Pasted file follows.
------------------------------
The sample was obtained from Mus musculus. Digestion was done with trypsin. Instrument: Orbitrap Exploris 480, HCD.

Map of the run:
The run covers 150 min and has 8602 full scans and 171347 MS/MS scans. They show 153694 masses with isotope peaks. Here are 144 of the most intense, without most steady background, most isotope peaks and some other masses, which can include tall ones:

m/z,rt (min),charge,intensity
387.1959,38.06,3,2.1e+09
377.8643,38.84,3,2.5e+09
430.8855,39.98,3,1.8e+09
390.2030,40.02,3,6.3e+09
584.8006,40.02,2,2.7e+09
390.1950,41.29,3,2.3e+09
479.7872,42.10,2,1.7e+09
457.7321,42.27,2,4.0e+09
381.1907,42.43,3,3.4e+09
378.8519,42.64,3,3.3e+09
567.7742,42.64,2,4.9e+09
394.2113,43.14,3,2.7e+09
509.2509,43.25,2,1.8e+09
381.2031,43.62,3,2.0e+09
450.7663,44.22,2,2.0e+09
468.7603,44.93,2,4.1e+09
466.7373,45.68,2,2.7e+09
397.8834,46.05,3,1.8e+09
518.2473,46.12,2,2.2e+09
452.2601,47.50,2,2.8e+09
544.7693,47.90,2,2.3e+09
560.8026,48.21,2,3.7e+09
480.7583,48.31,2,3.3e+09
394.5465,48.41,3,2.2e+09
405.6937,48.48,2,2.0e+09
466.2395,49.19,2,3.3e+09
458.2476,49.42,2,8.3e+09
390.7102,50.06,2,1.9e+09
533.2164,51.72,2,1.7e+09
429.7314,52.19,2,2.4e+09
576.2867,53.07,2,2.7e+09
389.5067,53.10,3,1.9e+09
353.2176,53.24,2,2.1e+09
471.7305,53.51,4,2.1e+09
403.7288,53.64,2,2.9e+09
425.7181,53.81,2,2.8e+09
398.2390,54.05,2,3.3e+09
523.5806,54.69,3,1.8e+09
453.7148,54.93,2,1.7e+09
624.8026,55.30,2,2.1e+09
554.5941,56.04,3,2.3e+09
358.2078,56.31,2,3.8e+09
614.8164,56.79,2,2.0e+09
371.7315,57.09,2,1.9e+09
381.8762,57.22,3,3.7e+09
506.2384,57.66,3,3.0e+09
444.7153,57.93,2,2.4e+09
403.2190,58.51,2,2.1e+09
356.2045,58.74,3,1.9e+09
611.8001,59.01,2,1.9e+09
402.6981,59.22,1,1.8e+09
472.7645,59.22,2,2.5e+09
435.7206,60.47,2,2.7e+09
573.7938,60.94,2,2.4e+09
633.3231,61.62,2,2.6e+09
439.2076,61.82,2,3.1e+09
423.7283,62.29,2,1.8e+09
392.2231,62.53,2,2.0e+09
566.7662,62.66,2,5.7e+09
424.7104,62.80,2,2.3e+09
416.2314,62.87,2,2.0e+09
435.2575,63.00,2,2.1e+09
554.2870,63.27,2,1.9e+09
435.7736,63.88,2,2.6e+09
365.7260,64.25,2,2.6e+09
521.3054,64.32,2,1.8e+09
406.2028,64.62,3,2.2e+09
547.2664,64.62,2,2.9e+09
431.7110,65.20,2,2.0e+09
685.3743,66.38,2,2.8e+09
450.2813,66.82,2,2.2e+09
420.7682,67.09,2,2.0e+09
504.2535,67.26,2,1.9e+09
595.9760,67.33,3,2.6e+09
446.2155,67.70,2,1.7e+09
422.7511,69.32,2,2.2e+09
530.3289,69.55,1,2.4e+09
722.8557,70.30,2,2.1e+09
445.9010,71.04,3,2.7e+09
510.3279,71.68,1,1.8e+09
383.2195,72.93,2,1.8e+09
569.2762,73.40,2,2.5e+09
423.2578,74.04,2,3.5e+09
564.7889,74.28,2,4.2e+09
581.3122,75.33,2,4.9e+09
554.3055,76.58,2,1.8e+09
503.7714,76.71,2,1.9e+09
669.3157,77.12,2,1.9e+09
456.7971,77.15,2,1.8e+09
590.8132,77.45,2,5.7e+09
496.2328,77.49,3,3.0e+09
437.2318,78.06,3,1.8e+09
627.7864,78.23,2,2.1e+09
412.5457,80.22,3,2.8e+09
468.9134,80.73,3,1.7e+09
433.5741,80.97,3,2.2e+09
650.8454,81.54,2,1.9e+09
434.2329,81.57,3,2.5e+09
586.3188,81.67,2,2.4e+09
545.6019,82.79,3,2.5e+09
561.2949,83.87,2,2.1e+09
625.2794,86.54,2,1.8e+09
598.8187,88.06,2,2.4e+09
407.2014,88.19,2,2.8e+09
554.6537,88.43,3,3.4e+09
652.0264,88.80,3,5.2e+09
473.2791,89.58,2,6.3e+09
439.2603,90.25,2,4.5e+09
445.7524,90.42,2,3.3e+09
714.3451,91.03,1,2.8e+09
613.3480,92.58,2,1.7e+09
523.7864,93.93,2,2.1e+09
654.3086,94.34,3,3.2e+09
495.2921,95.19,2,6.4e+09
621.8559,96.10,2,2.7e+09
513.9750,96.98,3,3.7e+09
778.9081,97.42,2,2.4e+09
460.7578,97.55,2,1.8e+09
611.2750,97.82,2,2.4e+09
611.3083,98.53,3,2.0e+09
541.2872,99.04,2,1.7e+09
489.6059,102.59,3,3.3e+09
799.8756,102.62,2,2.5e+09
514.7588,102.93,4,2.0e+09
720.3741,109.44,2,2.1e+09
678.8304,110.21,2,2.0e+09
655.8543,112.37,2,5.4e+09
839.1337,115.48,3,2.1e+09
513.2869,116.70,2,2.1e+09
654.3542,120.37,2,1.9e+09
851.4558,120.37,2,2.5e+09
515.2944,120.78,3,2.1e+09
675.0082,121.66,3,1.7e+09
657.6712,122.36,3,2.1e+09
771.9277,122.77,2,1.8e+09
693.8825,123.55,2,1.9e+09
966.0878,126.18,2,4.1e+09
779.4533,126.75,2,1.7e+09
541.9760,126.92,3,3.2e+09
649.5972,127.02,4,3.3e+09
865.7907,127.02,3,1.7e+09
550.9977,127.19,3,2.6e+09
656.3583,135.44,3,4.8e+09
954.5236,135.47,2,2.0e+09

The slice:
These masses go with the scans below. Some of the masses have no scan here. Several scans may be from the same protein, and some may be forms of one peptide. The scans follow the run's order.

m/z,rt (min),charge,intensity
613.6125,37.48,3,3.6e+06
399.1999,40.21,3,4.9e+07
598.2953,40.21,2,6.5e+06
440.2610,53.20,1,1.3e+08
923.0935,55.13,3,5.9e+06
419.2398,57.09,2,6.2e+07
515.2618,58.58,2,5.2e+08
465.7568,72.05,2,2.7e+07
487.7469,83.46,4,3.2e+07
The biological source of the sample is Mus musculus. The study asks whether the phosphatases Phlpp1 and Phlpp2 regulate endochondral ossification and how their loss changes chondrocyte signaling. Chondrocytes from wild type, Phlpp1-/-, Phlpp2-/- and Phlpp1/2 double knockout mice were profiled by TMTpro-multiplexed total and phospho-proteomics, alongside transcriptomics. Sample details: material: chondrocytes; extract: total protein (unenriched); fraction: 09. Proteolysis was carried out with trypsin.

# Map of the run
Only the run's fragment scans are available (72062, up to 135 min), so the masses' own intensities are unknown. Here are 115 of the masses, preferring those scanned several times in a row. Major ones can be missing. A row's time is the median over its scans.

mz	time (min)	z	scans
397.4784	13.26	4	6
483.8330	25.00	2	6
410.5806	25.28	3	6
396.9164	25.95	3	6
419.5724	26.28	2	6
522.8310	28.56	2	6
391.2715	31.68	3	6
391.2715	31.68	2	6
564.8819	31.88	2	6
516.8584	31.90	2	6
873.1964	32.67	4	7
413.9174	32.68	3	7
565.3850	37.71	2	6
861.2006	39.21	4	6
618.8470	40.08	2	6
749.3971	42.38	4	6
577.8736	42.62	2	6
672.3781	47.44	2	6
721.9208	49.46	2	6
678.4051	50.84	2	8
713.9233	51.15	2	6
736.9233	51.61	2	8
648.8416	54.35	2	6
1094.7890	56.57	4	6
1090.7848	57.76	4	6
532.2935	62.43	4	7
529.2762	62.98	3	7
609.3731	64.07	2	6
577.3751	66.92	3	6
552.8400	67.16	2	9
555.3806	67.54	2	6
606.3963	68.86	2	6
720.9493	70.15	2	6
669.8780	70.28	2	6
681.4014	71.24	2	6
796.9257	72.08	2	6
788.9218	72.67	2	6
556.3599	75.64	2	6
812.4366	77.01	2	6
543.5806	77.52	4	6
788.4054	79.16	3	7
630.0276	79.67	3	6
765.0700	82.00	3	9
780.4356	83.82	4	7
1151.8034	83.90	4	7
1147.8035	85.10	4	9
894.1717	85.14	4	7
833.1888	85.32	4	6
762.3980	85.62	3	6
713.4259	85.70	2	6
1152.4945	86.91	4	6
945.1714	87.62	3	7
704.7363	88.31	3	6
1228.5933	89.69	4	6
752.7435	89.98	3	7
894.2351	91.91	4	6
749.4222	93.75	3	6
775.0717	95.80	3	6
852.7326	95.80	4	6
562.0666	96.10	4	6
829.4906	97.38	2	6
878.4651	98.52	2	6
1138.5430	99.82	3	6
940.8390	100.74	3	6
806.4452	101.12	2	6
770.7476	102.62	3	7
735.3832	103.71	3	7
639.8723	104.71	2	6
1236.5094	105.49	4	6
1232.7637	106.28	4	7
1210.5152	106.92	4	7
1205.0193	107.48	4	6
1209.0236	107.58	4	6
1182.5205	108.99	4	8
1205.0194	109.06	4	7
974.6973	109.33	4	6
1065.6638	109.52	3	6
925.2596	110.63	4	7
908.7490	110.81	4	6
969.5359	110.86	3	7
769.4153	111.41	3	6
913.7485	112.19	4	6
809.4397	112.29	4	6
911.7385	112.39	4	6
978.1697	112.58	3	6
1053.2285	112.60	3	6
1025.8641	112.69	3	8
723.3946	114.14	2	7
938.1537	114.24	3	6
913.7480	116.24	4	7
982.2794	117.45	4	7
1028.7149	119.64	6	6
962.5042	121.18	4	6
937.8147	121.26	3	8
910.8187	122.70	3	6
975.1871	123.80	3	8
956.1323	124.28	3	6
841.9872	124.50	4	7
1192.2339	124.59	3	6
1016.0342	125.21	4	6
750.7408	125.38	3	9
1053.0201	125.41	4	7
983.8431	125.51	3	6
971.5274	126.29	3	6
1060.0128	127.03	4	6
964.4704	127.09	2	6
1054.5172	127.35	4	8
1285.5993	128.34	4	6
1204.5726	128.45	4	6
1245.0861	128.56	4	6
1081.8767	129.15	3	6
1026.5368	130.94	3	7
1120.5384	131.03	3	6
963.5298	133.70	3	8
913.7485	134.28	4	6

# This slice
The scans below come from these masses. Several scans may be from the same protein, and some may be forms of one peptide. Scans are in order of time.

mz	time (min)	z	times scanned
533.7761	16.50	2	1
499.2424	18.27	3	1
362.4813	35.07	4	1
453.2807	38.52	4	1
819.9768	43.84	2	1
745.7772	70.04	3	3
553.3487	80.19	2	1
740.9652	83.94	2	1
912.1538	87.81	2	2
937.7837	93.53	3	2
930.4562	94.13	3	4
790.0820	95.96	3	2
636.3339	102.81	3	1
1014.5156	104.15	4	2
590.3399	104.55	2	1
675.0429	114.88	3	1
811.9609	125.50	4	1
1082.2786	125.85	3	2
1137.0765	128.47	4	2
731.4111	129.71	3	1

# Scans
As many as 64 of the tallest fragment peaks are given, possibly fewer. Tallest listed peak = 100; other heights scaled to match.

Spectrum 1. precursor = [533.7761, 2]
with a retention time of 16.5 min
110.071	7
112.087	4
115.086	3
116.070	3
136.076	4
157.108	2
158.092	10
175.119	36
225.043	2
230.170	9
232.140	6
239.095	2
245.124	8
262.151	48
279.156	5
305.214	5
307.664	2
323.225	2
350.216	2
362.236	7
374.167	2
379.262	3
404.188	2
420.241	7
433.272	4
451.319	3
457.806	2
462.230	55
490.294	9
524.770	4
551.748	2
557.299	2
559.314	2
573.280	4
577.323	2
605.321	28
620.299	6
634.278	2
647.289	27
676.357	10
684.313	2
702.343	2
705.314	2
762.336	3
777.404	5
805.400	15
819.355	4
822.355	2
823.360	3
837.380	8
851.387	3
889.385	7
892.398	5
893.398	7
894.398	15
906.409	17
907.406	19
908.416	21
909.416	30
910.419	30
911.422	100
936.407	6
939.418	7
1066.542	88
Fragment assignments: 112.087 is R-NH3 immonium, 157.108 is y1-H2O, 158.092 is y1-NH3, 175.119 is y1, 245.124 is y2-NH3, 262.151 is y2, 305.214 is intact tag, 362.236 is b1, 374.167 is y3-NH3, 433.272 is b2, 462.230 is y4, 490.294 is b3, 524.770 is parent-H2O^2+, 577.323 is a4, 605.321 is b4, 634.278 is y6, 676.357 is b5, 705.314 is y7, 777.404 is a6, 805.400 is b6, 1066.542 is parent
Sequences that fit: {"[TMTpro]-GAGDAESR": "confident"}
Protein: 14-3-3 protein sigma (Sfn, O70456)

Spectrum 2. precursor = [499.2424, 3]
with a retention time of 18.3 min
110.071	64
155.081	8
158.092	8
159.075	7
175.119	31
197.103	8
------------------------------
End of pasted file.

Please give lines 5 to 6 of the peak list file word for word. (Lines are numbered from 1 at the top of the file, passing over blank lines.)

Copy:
387.1959,38.06,3,2.1e+09
377.8643,38.84,3,2.5e+09